Decker told the Dispatch that he hopes political leaders across Alaska would soon craft local nondiscrimination laws to include sexual orientation and gender identity.

But defenders of marriage between a man and woman have raised concerns about religious freedom and freedom of conscience.

Archbishop William Lori of Baltimore, chair of the U.S. bishops’ ad hoc Committee on Religious Liberty told EWTN News that the “free exercise of religion means that we have a right not only to debate it openly in the public square, but to operate our ministries and to live our lives in accordance to the truth about marriage without violence, or being penalized, or losing our tax exemption, or losing our ability to serve the common good through our social services and through education.”
“The Church and its religious organizations serve millions of people with love and attention,” the archbishop said, adding that “it would be a shame to see that jeopardized. It would be a shame to see free exercise swallowed up in this decision.”
The Supreme Court’s ruling effectively overturned a November decision by the U.S. Sixth Circuit Court of Appeals that upheld traditional marriage laws in Michigan, Ohio, Kentucky, and Tennessee. Alaska was appealing it’s traditional marriage law but has since dropped the case.

Religious liberty advocates have expressed concern that the court’s ruling will affect thousands of marriage laws on local, state and federal levels.

According to EWTN News, Anthony Picarello, general counsel for the U.S. bishops conference, expressed concern that the court ruling could create controversy regarding tax exemptions, employee benefits, employment, and school accreditation for institutions that uphold marriage as the union of one man and one woman.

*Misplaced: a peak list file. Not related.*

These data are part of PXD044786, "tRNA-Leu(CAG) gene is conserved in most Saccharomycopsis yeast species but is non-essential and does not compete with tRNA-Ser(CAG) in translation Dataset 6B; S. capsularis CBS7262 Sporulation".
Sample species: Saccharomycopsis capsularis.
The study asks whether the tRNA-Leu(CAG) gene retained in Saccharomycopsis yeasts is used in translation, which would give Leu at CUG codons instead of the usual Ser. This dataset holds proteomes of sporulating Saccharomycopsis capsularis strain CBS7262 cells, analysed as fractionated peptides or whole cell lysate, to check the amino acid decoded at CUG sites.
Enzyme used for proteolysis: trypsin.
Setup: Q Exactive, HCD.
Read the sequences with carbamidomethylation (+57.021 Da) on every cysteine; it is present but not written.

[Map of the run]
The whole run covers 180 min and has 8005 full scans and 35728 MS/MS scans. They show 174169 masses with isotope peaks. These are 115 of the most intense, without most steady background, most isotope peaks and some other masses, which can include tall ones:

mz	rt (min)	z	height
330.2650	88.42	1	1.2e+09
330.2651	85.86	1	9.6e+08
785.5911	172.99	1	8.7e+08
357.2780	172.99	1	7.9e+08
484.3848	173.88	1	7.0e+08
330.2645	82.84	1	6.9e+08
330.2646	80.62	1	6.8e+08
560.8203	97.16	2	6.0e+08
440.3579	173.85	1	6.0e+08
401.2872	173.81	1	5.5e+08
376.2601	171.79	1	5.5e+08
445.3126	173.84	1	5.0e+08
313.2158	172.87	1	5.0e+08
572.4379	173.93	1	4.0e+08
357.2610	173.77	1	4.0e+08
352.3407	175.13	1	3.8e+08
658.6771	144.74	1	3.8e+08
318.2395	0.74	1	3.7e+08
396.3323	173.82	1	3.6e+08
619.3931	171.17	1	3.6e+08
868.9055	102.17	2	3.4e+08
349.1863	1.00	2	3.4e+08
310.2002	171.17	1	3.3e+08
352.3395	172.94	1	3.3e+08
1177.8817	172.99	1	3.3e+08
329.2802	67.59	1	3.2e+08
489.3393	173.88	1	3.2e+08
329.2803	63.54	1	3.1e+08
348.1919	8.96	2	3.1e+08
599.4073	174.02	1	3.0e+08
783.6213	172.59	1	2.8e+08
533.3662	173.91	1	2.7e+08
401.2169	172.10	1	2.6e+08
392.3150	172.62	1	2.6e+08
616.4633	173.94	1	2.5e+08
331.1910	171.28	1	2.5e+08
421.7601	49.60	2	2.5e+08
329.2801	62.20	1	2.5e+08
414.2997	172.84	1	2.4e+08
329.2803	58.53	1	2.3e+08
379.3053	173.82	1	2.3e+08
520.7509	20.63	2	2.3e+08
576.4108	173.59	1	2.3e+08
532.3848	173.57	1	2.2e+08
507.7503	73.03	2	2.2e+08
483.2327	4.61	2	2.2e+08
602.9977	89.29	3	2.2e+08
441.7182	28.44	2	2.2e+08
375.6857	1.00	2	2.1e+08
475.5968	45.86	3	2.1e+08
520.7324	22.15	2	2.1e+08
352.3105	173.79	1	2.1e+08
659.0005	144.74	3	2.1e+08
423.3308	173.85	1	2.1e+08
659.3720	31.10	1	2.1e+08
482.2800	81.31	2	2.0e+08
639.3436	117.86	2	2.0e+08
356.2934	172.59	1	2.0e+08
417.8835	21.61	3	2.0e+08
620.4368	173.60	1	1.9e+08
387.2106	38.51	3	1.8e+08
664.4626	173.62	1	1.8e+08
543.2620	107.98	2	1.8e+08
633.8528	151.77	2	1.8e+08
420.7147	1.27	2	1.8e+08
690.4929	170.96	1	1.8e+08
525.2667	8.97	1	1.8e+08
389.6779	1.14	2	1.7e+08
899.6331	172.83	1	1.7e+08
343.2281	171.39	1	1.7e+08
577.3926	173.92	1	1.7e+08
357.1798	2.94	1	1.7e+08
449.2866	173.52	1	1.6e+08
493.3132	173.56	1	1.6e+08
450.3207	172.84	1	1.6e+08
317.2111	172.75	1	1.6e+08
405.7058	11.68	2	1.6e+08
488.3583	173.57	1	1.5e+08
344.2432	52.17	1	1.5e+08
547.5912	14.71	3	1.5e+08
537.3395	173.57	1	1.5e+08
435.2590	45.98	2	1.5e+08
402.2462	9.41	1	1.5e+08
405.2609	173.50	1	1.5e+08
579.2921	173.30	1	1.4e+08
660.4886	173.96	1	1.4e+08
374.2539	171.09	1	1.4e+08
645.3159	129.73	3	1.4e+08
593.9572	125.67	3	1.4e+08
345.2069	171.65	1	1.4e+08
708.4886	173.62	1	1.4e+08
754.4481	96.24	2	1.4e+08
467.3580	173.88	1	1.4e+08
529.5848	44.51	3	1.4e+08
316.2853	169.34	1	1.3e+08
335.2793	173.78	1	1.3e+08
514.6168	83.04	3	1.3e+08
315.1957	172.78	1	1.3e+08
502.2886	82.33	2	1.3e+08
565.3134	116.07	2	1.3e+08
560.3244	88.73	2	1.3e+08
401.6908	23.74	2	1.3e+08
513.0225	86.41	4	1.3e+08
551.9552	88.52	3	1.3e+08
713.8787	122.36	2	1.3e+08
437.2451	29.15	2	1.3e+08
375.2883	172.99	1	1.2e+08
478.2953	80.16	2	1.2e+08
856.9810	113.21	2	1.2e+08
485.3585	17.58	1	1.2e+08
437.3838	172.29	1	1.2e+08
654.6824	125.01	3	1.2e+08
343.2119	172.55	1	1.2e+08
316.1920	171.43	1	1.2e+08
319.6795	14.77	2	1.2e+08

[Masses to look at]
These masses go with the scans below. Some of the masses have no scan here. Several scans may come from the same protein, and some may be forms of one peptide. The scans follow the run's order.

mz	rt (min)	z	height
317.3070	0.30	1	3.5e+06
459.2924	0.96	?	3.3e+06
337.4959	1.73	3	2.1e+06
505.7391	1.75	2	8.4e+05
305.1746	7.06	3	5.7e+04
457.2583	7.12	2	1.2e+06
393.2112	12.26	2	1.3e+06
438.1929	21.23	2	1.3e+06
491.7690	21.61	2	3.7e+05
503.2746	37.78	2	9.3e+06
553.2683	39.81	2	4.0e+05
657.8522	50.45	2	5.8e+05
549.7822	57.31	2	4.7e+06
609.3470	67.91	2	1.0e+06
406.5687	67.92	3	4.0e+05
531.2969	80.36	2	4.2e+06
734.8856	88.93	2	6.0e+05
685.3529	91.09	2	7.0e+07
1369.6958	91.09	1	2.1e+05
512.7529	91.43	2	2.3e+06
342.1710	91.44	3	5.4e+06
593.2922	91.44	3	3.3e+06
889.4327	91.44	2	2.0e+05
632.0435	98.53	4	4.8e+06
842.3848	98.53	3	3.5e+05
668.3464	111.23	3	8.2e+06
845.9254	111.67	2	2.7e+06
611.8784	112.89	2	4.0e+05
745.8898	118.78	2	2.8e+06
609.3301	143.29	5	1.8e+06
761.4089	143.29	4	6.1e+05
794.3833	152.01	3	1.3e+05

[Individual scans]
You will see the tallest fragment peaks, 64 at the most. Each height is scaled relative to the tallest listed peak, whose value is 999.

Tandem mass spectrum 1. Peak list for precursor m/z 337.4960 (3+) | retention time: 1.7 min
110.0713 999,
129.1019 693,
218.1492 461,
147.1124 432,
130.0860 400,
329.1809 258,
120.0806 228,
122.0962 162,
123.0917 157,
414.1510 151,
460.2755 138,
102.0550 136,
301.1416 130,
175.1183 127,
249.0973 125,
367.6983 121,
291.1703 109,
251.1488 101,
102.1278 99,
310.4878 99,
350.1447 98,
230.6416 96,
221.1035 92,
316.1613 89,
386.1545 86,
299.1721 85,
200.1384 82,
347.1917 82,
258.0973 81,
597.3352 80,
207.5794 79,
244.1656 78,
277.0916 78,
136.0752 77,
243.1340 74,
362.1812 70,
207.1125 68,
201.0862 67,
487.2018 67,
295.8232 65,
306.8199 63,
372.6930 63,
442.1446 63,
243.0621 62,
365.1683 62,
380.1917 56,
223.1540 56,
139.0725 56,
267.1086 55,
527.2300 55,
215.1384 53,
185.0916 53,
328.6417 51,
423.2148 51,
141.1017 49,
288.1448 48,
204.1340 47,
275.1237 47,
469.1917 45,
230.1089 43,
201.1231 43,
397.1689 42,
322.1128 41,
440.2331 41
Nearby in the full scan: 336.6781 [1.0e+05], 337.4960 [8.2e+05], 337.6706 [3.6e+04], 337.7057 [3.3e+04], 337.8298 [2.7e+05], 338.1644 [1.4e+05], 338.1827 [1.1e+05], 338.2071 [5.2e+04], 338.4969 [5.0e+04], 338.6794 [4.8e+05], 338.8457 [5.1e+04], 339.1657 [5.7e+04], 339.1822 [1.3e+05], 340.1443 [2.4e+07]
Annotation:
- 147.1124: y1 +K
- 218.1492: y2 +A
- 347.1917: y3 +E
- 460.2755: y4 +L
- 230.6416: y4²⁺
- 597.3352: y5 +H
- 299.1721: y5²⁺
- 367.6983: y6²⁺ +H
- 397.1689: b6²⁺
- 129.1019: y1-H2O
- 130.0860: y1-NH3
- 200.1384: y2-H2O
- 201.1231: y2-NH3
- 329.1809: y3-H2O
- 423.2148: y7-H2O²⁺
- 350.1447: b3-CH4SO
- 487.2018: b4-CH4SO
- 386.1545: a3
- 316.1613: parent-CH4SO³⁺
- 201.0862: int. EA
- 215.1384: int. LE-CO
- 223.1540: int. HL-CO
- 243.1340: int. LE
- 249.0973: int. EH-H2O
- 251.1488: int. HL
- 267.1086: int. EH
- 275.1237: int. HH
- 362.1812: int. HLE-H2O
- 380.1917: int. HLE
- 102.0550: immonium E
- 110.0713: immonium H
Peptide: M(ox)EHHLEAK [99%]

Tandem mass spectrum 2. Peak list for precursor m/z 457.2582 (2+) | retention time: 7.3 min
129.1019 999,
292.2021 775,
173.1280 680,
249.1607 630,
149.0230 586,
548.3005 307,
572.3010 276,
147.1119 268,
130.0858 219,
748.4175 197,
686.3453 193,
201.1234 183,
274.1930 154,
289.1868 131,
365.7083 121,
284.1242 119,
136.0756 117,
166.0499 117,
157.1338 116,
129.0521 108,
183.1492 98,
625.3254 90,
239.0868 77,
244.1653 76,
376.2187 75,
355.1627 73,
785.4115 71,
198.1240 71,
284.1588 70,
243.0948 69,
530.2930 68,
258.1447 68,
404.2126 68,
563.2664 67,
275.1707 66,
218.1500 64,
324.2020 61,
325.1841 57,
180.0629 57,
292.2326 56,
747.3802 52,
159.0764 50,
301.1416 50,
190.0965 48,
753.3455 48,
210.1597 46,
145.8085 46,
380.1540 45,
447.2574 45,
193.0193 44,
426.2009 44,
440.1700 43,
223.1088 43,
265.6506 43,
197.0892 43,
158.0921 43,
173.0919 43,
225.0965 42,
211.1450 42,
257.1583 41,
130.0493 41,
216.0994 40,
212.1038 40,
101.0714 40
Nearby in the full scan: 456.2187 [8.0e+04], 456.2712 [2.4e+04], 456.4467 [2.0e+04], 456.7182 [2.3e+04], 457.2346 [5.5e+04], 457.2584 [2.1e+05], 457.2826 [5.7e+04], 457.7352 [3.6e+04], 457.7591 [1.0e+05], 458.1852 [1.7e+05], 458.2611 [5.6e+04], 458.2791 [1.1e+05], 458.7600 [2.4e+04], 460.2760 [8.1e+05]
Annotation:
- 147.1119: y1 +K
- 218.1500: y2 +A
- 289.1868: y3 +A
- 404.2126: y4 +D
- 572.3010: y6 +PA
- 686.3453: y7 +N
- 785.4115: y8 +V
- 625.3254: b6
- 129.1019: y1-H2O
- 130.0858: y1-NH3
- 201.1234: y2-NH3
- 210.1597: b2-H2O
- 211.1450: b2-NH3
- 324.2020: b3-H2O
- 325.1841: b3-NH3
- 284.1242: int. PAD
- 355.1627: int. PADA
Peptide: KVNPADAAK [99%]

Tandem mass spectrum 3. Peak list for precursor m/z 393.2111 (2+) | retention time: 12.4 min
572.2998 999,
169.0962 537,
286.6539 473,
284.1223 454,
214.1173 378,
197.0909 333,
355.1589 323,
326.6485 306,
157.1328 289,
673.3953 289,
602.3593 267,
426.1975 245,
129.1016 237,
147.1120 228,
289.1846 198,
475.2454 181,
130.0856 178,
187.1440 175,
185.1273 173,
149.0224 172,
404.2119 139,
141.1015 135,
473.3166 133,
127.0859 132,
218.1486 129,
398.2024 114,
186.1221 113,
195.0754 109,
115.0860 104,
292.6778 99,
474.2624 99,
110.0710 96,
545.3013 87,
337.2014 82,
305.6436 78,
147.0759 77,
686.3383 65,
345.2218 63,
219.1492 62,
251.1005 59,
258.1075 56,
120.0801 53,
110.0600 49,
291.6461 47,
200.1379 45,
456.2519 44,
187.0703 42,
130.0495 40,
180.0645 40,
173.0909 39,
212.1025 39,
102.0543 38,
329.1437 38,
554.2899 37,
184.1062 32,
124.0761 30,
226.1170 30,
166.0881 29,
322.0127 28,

“We’ve seen already many of these disputes emerge in states that have already recognized same-sex marriage. We’ve seen them in states that have aggressive sexual orientation, gender identity, and anti-discrimination laws,” he said.

'Alaska bishops raise religious liberty concerns after high court legalizes same-sex ‘marriage’' have 4 comments

  1. July 2015 @ 12:05 am william cavitt

    A church that does not stand on the word of God is not a religious function but merely an organization no different than the Elks, Moose and Lions clubs. Thank God for our bishops. Teach us the way of salvation. — William Cavitt


  2. June 2015 @ 12:56 am Bill Parks

    When a legal system of a nation goes against God’s will for mankind it creates chaos. For example, since Roe vs Wade we have killed 53 million babies with abortions. Now the chaos has escalated even more with the recent same sex marriage decision by the U.S. Supreme Court.
    The Supreme Court has put aside the will of our Supreme Being concerning what constitutes natural marriage. The Supreme Being is our creator and we should follow His precepts found at the very beginning of the Bible and implement them in our legal system and not follow the flawed decision of the U.S. Supreme Court. Right from the beginning of the bible, in the book of Genesis, we read that God in the beginning created first a man (Adam) to exercise dominion over his creation and subsequently a woman (Eve) as man’s “suitable helper” (Genesis 2:18, 20). Then, the inspired writer remarks, “Therefore a man shall leave his father and his mother and hold fast to his wife, and they shall become one flesh” (Genesis 2:24 ESV). This verse sets forth the biblical pattern as it was instituted by God at the beginning: one man is united to one woman in matrimony, and the two form one new natural family. In this regard, “become one flesh” not only refers to the establishment of one new family but also to the husband and wife’s sexual union leading to the procreation of offspring. This, in turn, is in keeping with God’s original command to the first human couple to “be fruitful and multiply and fill the earth and subdue it and have dominion” over all of creation (Genesis 1:28).